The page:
With time winding down in the USC men’s basketball team’s last home game last month, junior forward Nikola Vucevic stepped to the line to take two free throws.As he prepared to shoot, a faint “one more year” chant could be heard coming from the student section.This continued as the game reached its final seconds, and while the chant was intended for Vucevic, it could have easily applied to another man on the USC bench: coach Kevin O’Neill.After USC exited the NCAA tournament as quickly as it entered, questions about O’Neill’s job status hit the Internet. USC has been mediocre during O’Neill’s two years at the helm and there are few signs the program is rapidly improving.O’Neill did exceed expectations by getting into the tournament this year, but his team’s inconsistent play remains a concern.Yet, with that in mind, O’Neill deserves one more year to show significant improvement in the basketball program.O’Neill is the coaching equivalent of a journeyman. He has been to a lot of places, never failing, but never enjoying great success either. He has been to the tournament a couple of times, but never made a huge dent.Based on past experiences, it’s reasonable to assume O’Neill is not going to turn USC basketball into an annual Pac-10 contender.Since he’s only been here two years, however, it would be unfair of USC to fire him this summer. He hasn’t fully had a chance to make his mark on the sanction-plagued program, thanks to former coach Tim Floyd.He also hasn’t had a chance to bring in a lot of recruits, which is important when establishing if a coach is succeeding in a particular environment.O’Neill has two recruits above an 89 rating, according to ESPN.com, coming in next year, as well as 2009-10 Big Ten Honorable Mention forward Aaron Fuller and center James Blasczyk, a former Texas A&M player and one-time top-50 high school recruit in TexasIt’s not the class John Calipari gets every year at Kentucky, but it’s a solid ragtag group of players, who could come together to help USC to the next level.But we won’t know until next year, when O’Neill gets the chance to implement his system with the guys he recruited.If significant improvement — and by that I mean more consistent play, not losing to teams nobody has ever heard of, and becoming a lock for the NCAA tournament — isn’t made, it would be right for Haden to look elsewhere for someone who can lead USC basketball into the elite of the Pac-12.Now before you snap and say USC basketball will never be Pac-12 elite material or USC basketball isn’t important, consider this: Not only is the Galen Center, built just five years ago, begging for a headlining act, but the entire Pac-12 is begging for someone to step up and be the face of the conference.Five different teams have won the conference title in the last five years.If O’Neill can’t get the program on the rise next year, the only way for Pat Haden to fix that is to hire a big name coach and it just so happens there will likely be one on the market next year.Yup, I’m talking about former Tennessee coach Bruce Pearl.Despite all the sanctions, I think most would agree Pearl would be a great fit for the Trojan program. He’s young, colorful and a great marketer. He’s also a big name recruits can gravitate to.He does have a lot of baggage, however, which is why it would be unwise for USC to even think about him now.If Haden even hinted he were thinking about Pearl, that would not only send the wrong message to the NCAA Committee of Infractions but would also contradict the delicate reputation Haden has built for the USC athletics program in the past nine months.Yes, Pearl lied to the NCAA, which is obviously a big no-no. And no, that wasn’t his only offense. Yet, I believe he is truly remorseful and deserves a second chance. And there is no place he would be under a sharper watch than at USC.I’m aware the Committee on Infractions can give him a two-year show-cause penalty, meaning any place that hires him needs to get approval from the committee first, but Tennessee dismissed Pearl more for its overall athletic reputation than the health of its basketball program.Barring any extensive penalties handed down to Pearl by the NCAA this summer, if O’Neill can’t show he’s bringing the program to another level after this season, Haden would be wrong to discount Pearl as a replacement once the talk and feelings about his illicit activity die down. But O’Neill definitely deserves this next year to prove his worth. “Spittin’ Sports” runs Fridays. To comment on this article email Kenny at email@example.com or visit dailytrojan.com.
Perfection.It’s something few teams can boast. But, with Wisconsin Mr. Basketball winner Luke Fischer leading the way, Germantown can now say they’ve done it two consecutive years.And, well, they can say they’ve won 56 straight games, too.Being named the MVP of the tournament and finishing the game with 17 points and seven rebounds, Fischer led Germantown (28-0) past Mukwonago (23-5) 57-28 Saturday night at the Kohl Center, capping the program’s second-straight perfect season.“It’s been a long journey and a long March to get here,” Germantown head coach Steve Showalter said. “Once we did it once, it was much more difficult to do it again. This game, while the score probably doesn’t reflect it as much as it reflects inside of me, this game was a battle, a war, a struggle the whole way.”It wasn’t the usual way of victory for Germantown. The usual hot-scoring hands of juniors Jake Showalter and Lamonte Bearden were limited to a combined eight points and the team’s prolific offense was held below 60 points for the first time all season.The transition opportunities weren’t there either, as Mukwonago’s physical, tough style of play allowed its opponent only four fast-break points and brought the pace of the game to a grinding halt in a half-court slugfest.The game was tight the entire first half, with Germantown holding a 25-18 lead going into the break thanks to a layup from Fischer with 42 seconds left.While Germantown is known as an offensive team, it was the group’s defense that got the job done to capture the State Championship. The Warhawks held their opponent to just 20.9 percent shooting from the field and didn’t allow a single Indians’ player to get into double digits.“Germantown is a heck of a basketball team,” Mukwonago head coach Jim Haasser said. “I thought we battled about as hard as we could battle. I’m very proud of the boys. I thought we competed right up to the end.”The Warhawks’ balance and depth proved too much for the Indians to handle throughout the game. Every time Mukwonago would make a run or spark their fans to life, Germantown had an answer, as all six players in its rotation scored.Fischer, a member of the Indiana Hoosiers’ 2013 recruiting class, made his presence known in the game, going 8-for-10 from the field with high percentage looks while contesting every rebound in the paint.But, Mukwonago made a point to attack the 7-footer early in the game, as their strong game around the rim forced Fischer into two quick fouls in the first quarter and limited him to just 12 minutes in the first half. Still, Fischer scored 11 points, including seven in the second quarter after checking back in.Just a day earlier, Fischer had enjoyed exerting low block position on Oshkosh North in the semifinals, but against a physically-gifted Indians’ squad Fischer found himself many times far out of the paint.“It wasn’t like last night where I could float around and have the ball lobbed up to me,” Fischer said. “I had to work for it and we all did a great job busting our butts to try to get offensive rebounds, but they’re just a big solid team.”Fatigue finally worked its way into Mukwonago in the game’s final eight minutes. Entering the fourth quarter trailing 36-22, the Indians whittled the Warhawks’ lead down to 10 with 5:23 left in the game. But, the floodgates burst open, as Germantown went on a final and season-defining run, scoring 19 consecutive unanswered points to close the game while not allowing their opponent to score a single point.“We just kept missing shot after shot,” Mukwonago junior Dominic Cizauskas said, who finished with nine points to lead his team. “We shot awful, it was pretty bad. We just weren’t hitting anything.”The Indians played with a short rotation, as every starter logged more than 24 minutes of play in the game. But, a day removed from winning a tremendously physical game against Milwaukee King, it became apparent there wasn’t much gas left in the tank, as the team committed uncharacteristically sloppy passes and shots in the final minutes of the game.“80-2 in three years, that’s a pretty good record for Luke Fischer and our team,” Showalter said. “Winning is so much sweeter. We’re going to do whatever we can to keep something going here.”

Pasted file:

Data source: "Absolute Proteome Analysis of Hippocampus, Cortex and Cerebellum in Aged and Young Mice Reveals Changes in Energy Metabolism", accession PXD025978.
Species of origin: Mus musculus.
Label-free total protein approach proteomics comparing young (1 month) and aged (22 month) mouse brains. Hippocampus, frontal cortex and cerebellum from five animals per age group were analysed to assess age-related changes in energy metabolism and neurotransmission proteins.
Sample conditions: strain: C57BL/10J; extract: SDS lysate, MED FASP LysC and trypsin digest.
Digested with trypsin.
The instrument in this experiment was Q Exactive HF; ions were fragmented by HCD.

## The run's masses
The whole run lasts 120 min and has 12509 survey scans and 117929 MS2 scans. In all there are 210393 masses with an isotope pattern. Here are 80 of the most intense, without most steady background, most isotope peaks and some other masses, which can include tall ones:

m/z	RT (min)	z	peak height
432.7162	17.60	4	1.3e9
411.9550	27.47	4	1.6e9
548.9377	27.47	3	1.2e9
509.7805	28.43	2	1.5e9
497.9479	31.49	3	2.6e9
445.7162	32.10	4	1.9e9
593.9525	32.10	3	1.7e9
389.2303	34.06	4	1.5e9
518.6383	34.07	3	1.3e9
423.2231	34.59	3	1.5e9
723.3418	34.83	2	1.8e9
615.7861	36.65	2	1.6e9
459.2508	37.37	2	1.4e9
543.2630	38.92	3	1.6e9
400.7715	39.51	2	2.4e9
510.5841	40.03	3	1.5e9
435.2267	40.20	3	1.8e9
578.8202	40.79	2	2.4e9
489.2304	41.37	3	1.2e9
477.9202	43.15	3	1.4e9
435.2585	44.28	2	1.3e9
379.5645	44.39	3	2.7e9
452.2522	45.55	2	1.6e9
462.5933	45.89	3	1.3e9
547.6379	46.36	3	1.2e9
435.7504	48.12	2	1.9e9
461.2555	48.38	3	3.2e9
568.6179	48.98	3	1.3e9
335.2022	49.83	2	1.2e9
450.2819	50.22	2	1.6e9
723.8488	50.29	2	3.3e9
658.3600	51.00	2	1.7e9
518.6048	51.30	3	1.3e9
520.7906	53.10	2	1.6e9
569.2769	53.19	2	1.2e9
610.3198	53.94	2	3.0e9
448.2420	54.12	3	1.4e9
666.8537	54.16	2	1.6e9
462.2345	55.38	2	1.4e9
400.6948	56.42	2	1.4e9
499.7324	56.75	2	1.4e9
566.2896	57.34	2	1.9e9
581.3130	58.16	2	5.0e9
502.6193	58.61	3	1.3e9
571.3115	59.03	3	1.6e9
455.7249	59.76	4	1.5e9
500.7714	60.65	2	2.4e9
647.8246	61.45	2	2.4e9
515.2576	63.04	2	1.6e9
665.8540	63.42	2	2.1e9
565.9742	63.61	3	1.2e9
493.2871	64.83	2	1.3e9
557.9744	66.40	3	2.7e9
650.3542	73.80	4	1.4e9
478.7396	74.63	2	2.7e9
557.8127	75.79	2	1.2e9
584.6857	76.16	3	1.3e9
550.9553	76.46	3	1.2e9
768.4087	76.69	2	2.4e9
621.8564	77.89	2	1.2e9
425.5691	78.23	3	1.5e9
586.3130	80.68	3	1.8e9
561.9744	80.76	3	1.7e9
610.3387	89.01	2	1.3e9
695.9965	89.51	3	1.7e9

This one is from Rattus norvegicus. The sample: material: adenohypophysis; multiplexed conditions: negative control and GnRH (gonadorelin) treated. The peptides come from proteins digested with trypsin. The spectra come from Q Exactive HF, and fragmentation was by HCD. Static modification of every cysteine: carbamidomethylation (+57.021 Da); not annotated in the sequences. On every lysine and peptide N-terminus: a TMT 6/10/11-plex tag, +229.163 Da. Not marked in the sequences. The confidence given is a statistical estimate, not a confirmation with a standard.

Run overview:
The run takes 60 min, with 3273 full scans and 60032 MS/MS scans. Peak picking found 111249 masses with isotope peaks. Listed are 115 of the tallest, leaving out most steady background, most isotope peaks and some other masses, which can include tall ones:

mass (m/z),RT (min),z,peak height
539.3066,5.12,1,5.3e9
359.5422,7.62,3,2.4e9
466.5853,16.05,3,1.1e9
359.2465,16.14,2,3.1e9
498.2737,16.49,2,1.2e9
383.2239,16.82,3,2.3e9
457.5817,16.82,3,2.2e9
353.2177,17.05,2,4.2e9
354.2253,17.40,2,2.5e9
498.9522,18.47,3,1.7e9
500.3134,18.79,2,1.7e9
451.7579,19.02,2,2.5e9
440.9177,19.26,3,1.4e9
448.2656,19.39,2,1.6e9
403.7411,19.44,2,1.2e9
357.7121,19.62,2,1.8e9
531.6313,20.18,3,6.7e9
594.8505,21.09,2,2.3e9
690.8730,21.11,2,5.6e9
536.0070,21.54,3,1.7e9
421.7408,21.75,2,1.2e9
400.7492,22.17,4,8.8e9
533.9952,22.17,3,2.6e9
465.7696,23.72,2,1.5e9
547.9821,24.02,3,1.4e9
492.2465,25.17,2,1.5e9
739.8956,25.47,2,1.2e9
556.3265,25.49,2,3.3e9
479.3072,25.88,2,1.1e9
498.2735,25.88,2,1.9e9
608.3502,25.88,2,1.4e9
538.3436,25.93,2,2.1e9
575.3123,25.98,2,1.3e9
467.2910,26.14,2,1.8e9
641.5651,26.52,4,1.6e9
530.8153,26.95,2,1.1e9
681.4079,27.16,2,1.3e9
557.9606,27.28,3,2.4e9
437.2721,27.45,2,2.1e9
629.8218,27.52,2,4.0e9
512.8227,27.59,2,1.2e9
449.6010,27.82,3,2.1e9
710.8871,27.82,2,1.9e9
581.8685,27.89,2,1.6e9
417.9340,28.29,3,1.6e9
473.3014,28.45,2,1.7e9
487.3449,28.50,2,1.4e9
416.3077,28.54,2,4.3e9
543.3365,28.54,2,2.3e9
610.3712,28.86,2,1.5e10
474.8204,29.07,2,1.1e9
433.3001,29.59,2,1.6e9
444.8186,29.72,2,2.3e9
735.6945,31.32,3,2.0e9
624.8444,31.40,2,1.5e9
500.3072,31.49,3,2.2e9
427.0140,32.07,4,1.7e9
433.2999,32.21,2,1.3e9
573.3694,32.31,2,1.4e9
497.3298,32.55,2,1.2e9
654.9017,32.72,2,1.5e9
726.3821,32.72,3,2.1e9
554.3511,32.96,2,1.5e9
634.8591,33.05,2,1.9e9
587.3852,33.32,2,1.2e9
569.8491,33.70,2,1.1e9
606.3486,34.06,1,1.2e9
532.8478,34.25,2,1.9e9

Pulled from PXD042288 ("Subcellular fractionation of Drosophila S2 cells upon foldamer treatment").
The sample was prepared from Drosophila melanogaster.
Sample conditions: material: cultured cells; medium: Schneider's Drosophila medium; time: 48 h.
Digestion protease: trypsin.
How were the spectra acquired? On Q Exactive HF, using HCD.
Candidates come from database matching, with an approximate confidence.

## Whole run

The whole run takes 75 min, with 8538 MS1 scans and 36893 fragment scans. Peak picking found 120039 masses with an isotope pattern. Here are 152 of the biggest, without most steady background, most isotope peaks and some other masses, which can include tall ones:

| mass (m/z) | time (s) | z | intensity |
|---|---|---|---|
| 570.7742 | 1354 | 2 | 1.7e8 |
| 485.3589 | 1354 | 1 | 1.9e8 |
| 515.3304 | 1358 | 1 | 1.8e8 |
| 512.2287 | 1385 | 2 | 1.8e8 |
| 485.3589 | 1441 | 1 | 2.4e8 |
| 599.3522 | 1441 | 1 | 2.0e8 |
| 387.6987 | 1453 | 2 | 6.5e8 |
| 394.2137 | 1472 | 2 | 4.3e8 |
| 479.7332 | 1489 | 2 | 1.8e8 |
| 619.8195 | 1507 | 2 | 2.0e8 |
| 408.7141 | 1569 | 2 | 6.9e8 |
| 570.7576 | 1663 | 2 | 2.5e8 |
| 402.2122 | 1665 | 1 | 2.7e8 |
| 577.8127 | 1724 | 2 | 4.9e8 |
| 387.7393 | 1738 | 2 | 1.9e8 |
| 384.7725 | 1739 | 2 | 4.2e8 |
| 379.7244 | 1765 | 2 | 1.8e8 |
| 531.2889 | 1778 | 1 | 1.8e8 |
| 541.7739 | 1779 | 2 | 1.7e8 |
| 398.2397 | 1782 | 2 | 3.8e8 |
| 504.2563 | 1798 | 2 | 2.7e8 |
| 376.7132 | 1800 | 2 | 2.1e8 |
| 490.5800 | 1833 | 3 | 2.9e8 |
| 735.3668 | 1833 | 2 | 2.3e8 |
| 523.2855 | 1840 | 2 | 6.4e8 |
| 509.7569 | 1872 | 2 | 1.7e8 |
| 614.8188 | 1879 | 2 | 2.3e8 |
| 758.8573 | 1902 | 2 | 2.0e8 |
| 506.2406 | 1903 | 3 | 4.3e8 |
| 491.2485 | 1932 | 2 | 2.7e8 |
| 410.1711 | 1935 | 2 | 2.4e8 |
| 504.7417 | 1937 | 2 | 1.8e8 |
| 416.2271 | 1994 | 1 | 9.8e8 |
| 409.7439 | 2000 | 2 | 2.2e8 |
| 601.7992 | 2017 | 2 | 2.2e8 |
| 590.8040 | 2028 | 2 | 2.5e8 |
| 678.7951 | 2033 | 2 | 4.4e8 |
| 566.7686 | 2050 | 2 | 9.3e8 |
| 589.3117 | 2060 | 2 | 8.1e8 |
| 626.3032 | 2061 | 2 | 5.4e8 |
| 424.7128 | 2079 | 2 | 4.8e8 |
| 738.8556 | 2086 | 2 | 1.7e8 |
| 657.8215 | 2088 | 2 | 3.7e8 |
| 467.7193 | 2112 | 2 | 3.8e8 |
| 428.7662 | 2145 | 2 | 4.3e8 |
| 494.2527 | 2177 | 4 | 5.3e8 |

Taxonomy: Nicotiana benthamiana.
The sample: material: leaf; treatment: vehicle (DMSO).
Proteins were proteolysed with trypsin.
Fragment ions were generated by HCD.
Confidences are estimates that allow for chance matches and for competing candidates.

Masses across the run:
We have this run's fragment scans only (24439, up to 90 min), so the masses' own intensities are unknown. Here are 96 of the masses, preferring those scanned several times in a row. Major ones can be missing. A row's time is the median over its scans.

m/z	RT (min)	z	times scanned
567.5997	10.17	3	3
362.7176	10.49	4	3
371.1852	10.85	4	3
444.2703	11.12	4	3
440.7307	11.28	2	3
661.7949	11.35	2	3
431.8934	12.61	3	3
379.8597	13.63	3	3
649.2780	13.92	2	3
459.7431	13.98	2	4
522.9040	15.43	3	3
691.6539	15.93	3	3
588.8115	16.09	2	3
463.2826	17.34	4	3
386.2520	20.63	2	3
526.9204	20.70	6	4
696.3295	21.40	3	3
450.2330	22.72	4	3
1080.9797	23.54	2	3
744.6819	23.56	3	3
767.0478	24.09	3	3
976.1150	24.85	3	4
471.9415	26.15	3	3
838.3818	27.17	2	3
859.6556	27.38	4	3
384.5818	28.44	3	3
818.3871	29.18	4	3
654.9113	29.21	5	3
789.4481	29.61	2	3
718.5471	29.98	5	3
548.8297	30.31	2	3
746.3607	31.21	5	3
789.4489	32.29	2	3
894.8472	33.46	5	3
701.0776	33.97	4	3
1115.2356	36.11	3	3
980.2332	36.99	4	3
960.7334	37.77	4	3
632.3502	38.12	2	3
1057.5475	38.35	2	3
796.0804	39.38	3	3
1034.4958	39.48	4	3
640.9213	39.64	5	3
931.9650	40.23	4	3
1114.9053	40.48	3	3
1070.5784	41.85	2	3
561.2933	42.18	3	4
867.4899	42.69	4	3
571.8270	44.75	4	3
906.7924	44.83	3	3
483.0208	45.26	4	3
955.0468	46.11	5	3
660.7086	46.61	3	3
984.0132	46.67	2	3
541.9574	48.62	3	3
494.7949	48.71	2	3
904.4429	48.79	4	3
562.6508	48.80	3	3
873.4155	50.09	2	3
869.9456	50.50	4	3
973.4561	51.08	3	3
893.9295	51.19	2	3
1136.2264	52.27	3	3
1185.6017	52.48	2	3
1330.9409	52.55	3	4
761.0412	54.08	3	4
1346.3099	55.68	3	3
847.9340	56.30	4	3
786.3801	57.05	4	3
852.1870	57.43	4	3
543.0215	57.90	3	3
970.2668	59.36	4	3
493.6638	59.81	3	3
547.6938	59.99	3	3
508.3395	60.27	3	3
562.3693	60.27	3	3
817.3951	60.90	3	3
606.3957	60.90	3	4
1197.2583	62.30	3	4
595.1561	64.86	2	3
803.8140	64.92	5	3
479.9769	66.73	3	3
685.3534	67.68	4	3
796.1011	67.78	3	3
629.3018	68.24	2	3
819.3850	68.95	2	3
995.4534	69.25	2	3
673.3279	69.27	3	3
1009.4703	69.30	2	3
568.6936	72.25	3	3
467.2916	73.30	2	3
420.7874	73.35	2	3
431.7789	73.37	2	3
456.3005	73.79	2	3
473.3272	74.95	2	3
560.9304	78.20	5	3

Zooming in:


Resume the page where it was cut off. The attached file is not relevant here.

Published on December 19, 2018 at 10:26 pm No. 16 Syracuse (9-3, 6-2 Atlantic Coast) plays in its first bowl game since 2013 on Dec. 28 against No. 16 West Virginia (8-3, 6-3 Big 12) in the Camping World Bowl. In the month leading up to the game, several interesting storylines have developed including WVU star quarterback Will Grier deciding to not play in preparation for the NFL Draft and the possibility of Syracuse graduate transfers playing in their first games for SU.Below our beat writers address pressing questions leading into the Orange’s bowl game.How much of a difference will the absence of Will Grier make in the game?Andrew Graham: A rather big one. Grier is most definitely NFL bound, which is why he’s sitting this game out. Head coach Dino Babers said he’s not entirely sure what to expect from the Mountaineers’ other quarterbacks, though. The backup is Jack Allison, a redshirt sophomore with 10 attempts to his name this season. With no tape to scout, there’s no “book” on Allison or WVU’s other QB’s, he said. Babers brought up the other quarterbacks because he alluded that WVU may even bring out two quarterbacks, try to run from the QB position or throw other wrinkles out. While this does create a bit of a game planning black hole, none of the quarterbacks on this roster are as talented, polished or accomplished as Grier, and that’s going to show.Matt Liberman: Over the past two seasons, West Virginia quarterbacks have combined for 888 pass attempts. Grier has thrown 788 of those, and the backup, Jack Allison, has thrown just 10 passes this season. West Virginia wins its games through the air. Grier is top-5 in the nation in touchdowns, passing yards and passer rating. The Mountaineers rank third in the nation in passing yards per game and 75th in rushing. Without its star, who came into this season as a favorite to be a Heisman finalist, West Virginia will likely have to rely on its run game. Barring a Grier-like performance from whomever backs him up, that doesn’t bode well for WVU.AdvertisementThis is placeholder textJosh Schafer: Will Grier finished his final season with West Virginia averaging 351 passing yards per game with 37 touchdowns. Redshirt sophomore Jack Allison threw 10 passes all year. With that said, it’s hard to guess what will come of West Virginia’s offense. But if Allison doesn’t play near Grier’s level, the Mountaineers will rely on their run offense. In the regular season, the WVU offense averaged 162 rushing yards per game, 75th in the nation. Syracuse’s run defense improved as the season went on and can hold its own against an average WVU rushing attack. With the rushing attack in check, the Mountaineers may be forced to drop Allison back at a similar rate they would Grier. And with the seventh ranked pass rush in the country, Syracuse won’t let Allison have anything easy. The bottom line: Anytime a team’s best player sits out, it’s going to be in a bit of trouble.How much will SU by boosted if its newly-eligible transfers play?A.G.: It’s hard to say at this point. Wideout Trishton Jackson and running back Abdul Adams both only became eligible about a week ago. As members of the scout team, they’ve been running the offenses of SU’s opponent for 12 weeks. The challenge for them, Babers said, is getting up to speed with SU’s offense. They need to know the playbook perfectly, because, Babers said, if even one guy is off on a play, it can wreck all the timing. I still expect to see a healthy dose of Jackson and Abdul — they’ll provide a nice talent infusion — but as of now, it’s still probably up to SU’s regular crew of contributors to carry the load offensively.M.L.: I would caution anyone who thinks that throwing Jackson and Adams out on the first snap is a good idea. Yes, they’ve been at school for over a year now and have likely learned the playbook enough to go out and run their proper assignments, but they’ve never played it in a game. And working in Syracuse’s no-huddle, fast-paced offense is a completely different animal. I think SU rides with the combination that they have gone with all season long, and if the team is in need of a spark of energy, then Jackson and Adams may see some action.J.S.: At this point, we don’t know much about Jackson or Adams other than the whispers of them being explosive in practice. Which is why it’s not unreasonable to go back to their original recruiting profiles and brief college stints with other programs. They were both four-star recruits who transferred from schools with better recent football histories than Syracuse. Adams averaged 9.2 yards per carry last season at Oklahoma. If he gets even a few carries, Syracuse fans might be treated to a hint of his explosion. Jackson, a 6-foot-1 receiver, caught 12 passes for 143 yards last season with Michigan State. Quarterback Eric Dungey likes to spread the ball around in a pass-happy offense, which would benefit Jackson if he plays.What’s the game’s most important matchup?A.G.: SU’s pass rush versus WVU’s offensive line. Besides Grier, one of the Mountaineers offensive tackles, Yodny Cajuste, is sitting out the Camping World Bowl, too. This is then a ripe opportunity for Kendall Coleman, Chris Slayton and Alton Robinson to wreak some havoc. SU’s pass rush has been good, if not entirely consistent this season. But against a backup quarterback and a weakened offensive line, SU can seriously disrupt everything WVU will try to do offensively. SU’s dominant pass rush can kill plays before they really start. If Syracuse can do that semi-consistently on Dec. 28, it should neuter the Mountaineers vaunted offense.M.L.: Can Syracuse get its run game going? Where West Virginia will be suiting up with a second-string quarterback, SU will likely have the upper hand offensively, only if Moe Neal, Dontae Strickland and Jarveon Howard are able to advance the football and be a true threat to open up the sidelines for the Orange’s wideouts. If SU is able to push the ball up the gut, it’ll open the passing lines for Nykeim Johnson and Sean Riley in the flat and over the middle, and that in turn creates one-on-one matchups on the outside for Jamal Custis and Taj Harris. If SU is forced to abandon the run game, then Eric Dungey has to be great in order to take down the Mountaineers, and he has a tendency to be up-and-down. His last game against BC was terrific, we’ll see if he can maintain it.J.S.: Syracuse’s passing attack versus the West Virginia secondary. On paper, this is a matchup the Orange offense wins every time. The Orange rank 36th in passing offense while the Mountaineers defense sits at 99th. But in this game, one without Grier, it’s important how much the Orange win this matchup by — for several reasons. A few weeks ago, the thought of the shootout sounded daunting for Syracuse. But now with WVU less equipped to keep pace with the Orange, it must run away with it. Add in that it’s the final game for Dungey, a player who has dictated the tone and performance for this team in the past four seasons, and the significance of the passing game only increases. It’s safe to say Syracuse goes as Dungey goes. So, if Dungey can throw well, complemented by some runs, the Orange will have their best chance to win. Comments Facebook Twitter Google+